Los Angeles Times – Editorial: Finally, Europe is ready to step up sanctions. Stonewalling. Obfuscation. Threats. Two years of Iranian intransigence have removed any doubt that the leadership in Tehran is determined to develop the technology for a nuclear bomb — if not the weapons themselves — as quickly as possible.
The Los Angeles Times
Finally, Europe is ready to step up sanctions.
Stonewalling. Obfuscation. Threats. Two years of Iranian intransigence have removed any doubt that the leadership in Tehran is determined to develop the technology for a nuclear bomb — if not the weapons themselves — as quickly as possible. And after more than two years of giving Iran the benefit of every doubt, and last weekend sweetening their offer of incentives if it agreed to suspend nuclear enrichment, the European Union and Britain announced Monday that they will at last impose tougher financial sanctions.
Of course, the sanctions are mainly symbolic, and Iran will find ways to circumvent them. But that does not make them any less important politically. President Mahmoud Ahmadinejad has been able to capitalize on the global unpopularity of President Bush, dismissing legitimate international concerns about Iran's nuclear intentions as an attempt by a warmongering, intelligence-cooking enemy to subjugate and humiliate another Muslim nation. But Ahmadinejad will have a harder time making the case that Britain's Labor prime minister, Gordon Brown, and the European Union are the lap dogs of the lame-duck U.S. president.
What prompted this belated European action? Among other things, a damning report from the International Atomic Energy Agency. Bush's longtime nemesis, IAEA Director-General Mohamed ElBaradei, unexpectedly threw up his hands this month and declared that Iran had not provided sufficient information to refute the West's allegations about an Iranian nuclear program. ElBaradei's mistrust of the Bush administration is legendary, so insiders were startled to see that he has finally stopped worrying so much about U.S. military action against Iran and started worrying more about Iran actually getting a nuclear bomb.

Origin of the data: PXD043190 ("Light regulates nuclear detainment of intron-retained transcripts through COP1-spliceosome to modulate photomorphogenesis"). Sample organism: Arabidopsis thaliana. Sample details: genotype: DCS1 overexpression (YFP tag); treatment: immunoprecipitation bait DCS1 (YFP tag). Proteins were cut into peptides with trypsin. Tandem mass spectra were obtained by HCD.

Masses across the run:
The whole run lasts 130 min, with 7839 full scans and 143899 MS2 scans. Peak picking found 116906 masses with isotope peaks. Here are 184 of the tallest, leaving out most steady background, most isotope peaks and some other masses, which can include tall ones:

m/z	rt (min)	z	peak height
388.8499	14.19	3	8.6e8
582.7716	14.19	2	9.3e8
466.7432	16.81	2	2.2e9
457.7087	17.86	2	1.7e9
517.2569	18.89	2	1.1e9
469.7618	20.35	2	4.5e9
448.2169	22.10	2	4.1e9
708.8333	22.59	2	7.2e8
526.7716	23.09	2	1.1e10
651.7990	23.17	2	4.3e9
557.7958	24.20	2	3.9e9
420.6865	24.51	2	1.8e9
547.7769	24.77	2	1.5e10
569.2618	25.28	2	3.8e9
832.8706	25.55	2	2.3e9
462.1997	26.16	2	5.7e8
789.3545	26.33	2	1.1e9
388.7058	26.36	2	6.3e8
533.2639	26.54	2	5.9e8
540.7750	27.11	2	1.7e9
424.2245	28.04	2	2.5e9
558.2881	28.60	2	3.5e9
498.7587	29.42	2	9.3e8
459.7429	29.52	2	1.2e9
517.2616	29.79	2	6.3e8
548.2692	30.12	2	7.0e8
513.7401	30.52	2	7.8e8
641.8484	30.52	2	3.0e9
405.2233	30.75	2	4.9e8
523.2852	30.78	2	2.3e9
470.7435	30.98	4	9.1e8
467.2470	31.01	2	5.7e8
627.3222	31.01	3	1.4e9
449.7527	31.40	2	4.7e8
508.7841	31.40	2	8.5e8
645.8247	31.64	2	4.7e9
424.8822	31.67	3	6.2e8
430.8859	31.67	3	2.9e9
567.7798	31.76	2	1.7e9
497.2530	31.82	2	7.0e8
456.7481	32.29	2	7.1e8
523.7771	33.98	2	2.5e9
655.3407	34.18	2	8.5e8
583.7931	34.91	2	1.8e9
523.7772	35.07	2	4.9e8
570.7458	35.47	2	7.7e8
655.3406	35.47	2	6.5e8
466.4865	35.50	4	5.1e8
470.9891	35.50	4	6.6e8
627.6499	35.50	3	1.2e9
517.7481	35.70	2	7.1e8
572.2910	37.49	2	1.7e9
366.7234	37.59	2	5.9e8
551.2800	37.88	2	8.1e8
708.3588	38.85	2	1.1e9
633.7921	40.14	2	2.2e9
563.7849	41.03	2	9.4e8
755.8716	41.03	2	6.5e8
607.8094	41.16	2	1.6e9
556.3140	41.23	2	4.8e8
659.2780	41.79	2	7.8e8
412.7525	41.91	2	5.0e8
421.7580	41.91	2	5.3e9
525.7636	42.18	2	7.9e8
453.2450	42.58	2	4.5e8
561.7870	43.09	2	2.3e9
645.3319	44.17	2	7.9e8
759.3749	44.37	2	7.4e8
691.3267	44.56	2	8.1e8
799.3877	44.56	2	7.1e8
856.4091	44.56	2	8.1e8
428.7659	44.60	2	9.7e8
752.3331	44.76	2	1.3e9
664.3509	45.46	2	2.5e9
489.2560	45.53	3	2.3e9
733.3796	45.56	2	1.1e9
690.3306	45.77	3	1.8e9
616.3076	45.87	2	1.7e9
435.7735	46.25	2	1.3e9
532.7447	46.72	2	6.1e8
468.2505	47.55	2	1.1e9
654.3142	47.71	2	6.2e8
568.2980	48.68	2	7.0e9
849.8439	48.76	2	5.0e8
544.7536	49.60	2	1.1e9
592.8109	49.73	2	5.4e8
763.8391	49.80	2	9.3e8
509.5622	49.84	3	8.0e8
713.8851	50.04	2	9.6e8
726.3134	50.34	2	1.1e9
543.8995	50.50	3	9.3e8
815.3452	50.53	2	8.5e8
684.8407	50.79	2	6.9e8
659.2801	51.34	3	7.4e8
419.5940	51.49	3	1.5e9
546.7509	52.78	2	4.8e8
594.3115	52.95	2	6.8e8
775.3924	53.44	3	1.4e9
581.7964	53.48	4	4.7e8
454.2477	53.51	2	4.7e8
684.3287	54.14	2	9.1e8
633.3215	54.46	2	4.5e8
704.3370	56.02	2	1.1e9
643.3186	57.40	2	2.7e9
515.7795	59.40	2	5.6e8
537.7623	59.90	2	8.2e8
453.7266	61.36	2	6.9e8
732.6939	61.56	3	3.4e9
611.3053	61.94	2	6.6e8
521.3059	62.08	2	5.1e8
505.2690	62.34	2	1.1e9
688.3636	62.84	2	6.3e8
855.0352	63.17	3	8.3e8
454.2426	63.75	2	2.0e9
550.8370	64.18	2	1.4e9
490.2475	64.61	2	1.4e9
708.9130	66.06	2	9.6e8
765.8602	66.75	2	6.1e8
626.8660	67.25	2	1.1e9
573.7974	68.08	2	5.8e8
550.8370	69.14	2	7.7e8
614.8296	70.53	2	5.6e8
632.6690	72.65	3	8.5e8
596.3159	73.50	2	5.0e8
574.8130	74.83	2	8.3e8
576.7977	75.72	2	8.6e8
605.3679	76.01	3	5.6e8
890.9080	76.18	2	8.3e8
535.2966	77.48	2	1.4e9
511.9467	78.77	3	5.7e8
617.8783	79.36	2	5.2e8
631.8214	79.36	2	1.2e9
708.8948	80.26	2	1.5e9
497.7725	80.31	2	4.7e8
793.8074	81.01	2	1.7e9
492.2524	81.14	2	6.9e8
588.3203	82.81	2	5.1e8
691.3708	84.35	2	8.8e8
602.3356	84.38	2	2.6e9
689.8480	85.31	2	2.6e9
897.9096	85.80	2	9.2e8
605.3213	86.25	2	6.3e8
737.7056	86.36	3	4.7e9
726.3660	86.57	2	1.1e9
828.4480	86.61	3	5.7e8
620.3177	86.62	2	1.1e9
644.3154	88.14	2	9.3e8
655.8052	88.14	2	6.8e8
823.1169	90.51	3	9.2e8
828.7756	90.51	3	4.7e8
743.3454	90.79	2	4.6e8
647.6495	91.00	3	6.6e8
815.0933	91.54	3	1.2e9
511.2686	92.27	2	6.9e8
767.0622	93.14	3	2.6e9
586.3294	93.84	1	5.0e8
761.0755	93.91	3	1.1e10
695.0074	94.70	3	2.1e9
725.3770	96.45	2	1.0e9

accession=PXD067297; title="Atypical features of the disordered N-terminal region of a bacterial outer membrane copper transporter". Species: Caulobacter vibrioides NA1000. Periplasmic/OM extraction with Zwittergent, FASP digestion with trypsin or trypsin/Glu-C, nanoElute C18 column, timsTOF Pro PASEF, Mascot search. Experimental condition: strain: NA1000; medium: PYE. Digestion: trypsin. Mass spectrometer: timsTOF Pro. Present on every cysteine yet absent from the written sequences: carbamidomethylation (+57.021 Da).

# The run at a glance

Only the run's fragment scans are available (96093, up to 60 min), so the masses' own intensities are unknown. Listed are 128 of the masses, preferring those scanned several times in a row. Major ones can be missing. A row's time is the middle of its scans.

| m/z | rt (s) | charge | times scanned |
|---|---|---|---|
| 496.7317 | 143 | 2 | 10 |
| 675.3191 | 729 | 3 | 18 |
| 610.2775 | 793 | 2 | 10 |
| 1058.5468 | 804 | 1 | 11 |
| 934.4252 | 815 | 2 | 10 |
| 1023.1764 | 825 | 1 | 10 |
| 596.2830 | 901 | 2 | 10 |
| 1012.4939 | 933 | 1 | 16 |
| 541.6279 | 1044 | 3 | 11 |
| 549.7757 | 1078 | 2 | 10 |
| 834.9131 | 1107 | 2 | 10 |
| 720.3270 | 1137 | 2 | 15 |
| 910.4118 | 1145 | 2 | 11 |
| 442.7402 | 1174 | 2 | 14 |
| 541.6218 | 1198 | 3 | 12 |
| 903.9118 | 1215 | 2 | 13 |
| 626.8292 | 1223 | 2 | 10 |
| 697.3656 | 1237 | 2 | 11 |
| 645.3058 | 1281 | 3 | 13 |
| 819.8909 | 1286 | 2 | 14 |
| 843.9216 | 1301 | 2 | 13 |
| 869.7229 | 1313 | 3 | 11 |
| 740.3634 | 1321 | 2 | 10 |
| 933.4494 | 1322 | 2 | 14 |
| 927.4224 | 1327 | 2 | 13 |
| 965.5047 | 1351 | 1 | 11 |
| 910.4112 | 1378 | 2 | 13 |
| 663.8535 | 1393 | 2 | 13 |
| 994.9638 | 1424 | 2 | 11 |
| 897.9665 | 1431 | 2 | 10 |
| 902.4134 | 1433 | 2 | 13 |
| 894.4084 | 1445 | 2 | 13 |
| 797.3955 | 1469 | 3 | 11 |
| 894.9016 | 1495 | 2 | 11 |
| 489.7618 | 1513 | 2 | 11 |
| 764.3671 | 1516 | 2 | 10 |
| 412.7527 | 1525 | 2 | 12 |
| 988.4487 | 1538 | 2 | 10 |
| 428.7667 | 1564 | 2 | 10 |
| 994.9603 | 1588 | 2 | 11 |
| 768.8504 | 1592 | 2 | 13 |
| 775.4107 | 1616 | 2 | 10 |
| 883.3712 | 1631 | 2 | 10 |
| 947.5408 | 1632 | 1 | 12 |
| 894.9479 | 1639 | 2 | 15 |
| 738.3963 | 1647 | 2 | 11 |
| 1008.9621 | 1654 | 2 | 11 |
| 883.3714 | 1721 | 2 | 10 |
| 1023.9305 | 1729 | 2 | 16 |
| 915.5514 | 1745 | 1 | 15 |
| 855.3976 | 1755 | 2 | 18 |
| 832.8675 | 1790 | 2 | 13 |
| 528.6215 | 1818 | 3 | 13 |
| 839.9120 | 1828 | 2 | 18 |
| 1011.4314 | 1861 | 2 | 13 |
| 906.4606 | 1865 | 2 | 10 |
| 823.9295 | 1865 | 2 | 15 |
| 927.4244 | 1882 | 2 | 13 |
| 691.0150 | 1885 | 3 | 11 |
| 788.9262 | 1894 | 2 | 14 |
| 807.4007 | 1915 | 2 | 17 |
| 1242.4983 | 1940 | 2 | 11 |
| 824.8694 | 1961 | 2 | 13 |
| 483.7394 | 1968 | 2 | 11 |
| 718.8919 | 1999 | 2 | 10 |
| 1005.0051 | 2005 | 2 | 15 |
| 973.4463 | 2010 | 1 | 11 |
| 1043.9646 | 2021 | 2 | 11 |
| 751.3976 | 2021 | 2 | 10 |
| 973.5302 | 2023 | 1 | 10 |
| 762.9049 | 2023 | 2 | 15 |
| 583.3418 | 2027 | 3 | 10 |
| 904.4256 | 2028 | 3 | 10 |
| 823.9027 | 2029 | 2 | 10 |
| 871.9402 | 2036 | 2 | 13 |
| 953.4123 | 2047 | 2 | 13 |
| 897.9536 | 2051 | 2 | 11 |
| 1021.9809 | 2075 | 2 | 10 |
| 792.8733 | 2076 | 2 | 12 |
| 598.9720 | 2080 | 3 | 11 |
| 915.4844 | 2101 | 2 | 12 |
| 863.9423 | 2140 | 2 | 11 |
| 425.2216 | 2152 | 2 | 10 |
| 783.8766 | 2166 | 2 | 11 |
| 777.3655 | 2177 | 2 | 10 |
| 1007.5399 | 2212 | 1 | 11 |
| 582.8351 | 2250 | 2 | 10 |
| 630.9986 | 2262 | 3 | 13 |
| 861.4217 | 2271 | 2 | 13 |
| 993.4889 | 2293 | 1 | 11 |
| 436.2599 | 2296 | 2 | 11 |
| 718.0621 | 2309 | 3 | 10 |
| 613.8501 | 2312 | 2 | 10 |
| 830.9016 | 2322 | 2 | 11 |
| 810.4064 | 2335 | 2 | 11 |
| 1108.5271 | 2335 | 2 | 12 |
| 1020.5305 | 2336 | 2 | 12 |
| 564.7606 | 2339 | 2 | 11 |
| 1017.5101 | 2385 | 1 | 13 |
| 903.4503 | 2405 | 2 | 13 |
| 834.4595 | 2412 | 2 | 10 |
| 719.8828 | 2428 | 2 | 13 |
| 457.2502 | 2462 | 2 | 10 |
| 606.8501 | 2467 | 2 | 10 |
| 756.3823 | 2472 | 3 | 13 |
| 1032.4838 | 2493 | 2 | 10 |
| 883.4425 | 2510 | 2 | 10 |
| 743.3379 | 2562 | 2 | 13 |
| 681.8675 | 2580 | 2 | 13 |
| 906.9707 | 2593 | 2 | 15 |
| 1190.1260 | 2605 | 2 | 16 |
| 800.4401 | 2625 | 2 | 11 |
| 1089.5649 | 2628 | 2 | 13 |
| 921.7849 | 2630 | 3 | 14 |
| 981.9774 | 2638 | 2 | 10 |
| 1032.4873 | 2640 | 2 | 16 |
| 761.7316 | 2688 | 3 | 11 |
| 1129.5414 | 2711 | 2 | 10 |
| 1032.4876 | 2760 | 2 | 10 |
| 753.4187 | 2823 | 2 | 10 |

ElBaradei's U-turn follows an about-face by the Bush administration, which, after several years of declining to share its much-maligned intelligence with the IAEA, finally handed the agency a dossier on what Iran was actually up to. ElBaradei, who had also been blindsided by the Israeli allegation that Syria had been building a secret nuclear plant about which the U.N. nuclear watchdog knew nothing, must have realized that the agency's credibility — and his own — would be seriously damaged if he continued to remain neutral in the face of mounting evidence of an Iranian weapons program.
Iran may proceed to make bombs despite British and European opprobrium, and Russia and China may continue to block stronger action by the U.N. Security Council. The Western powers must keep working to raise the political cost for such defiance. And if Iran cannot divide Europe from America, it will find it harder to use a nuclear arsenal to gain the regional power it so fervently desires.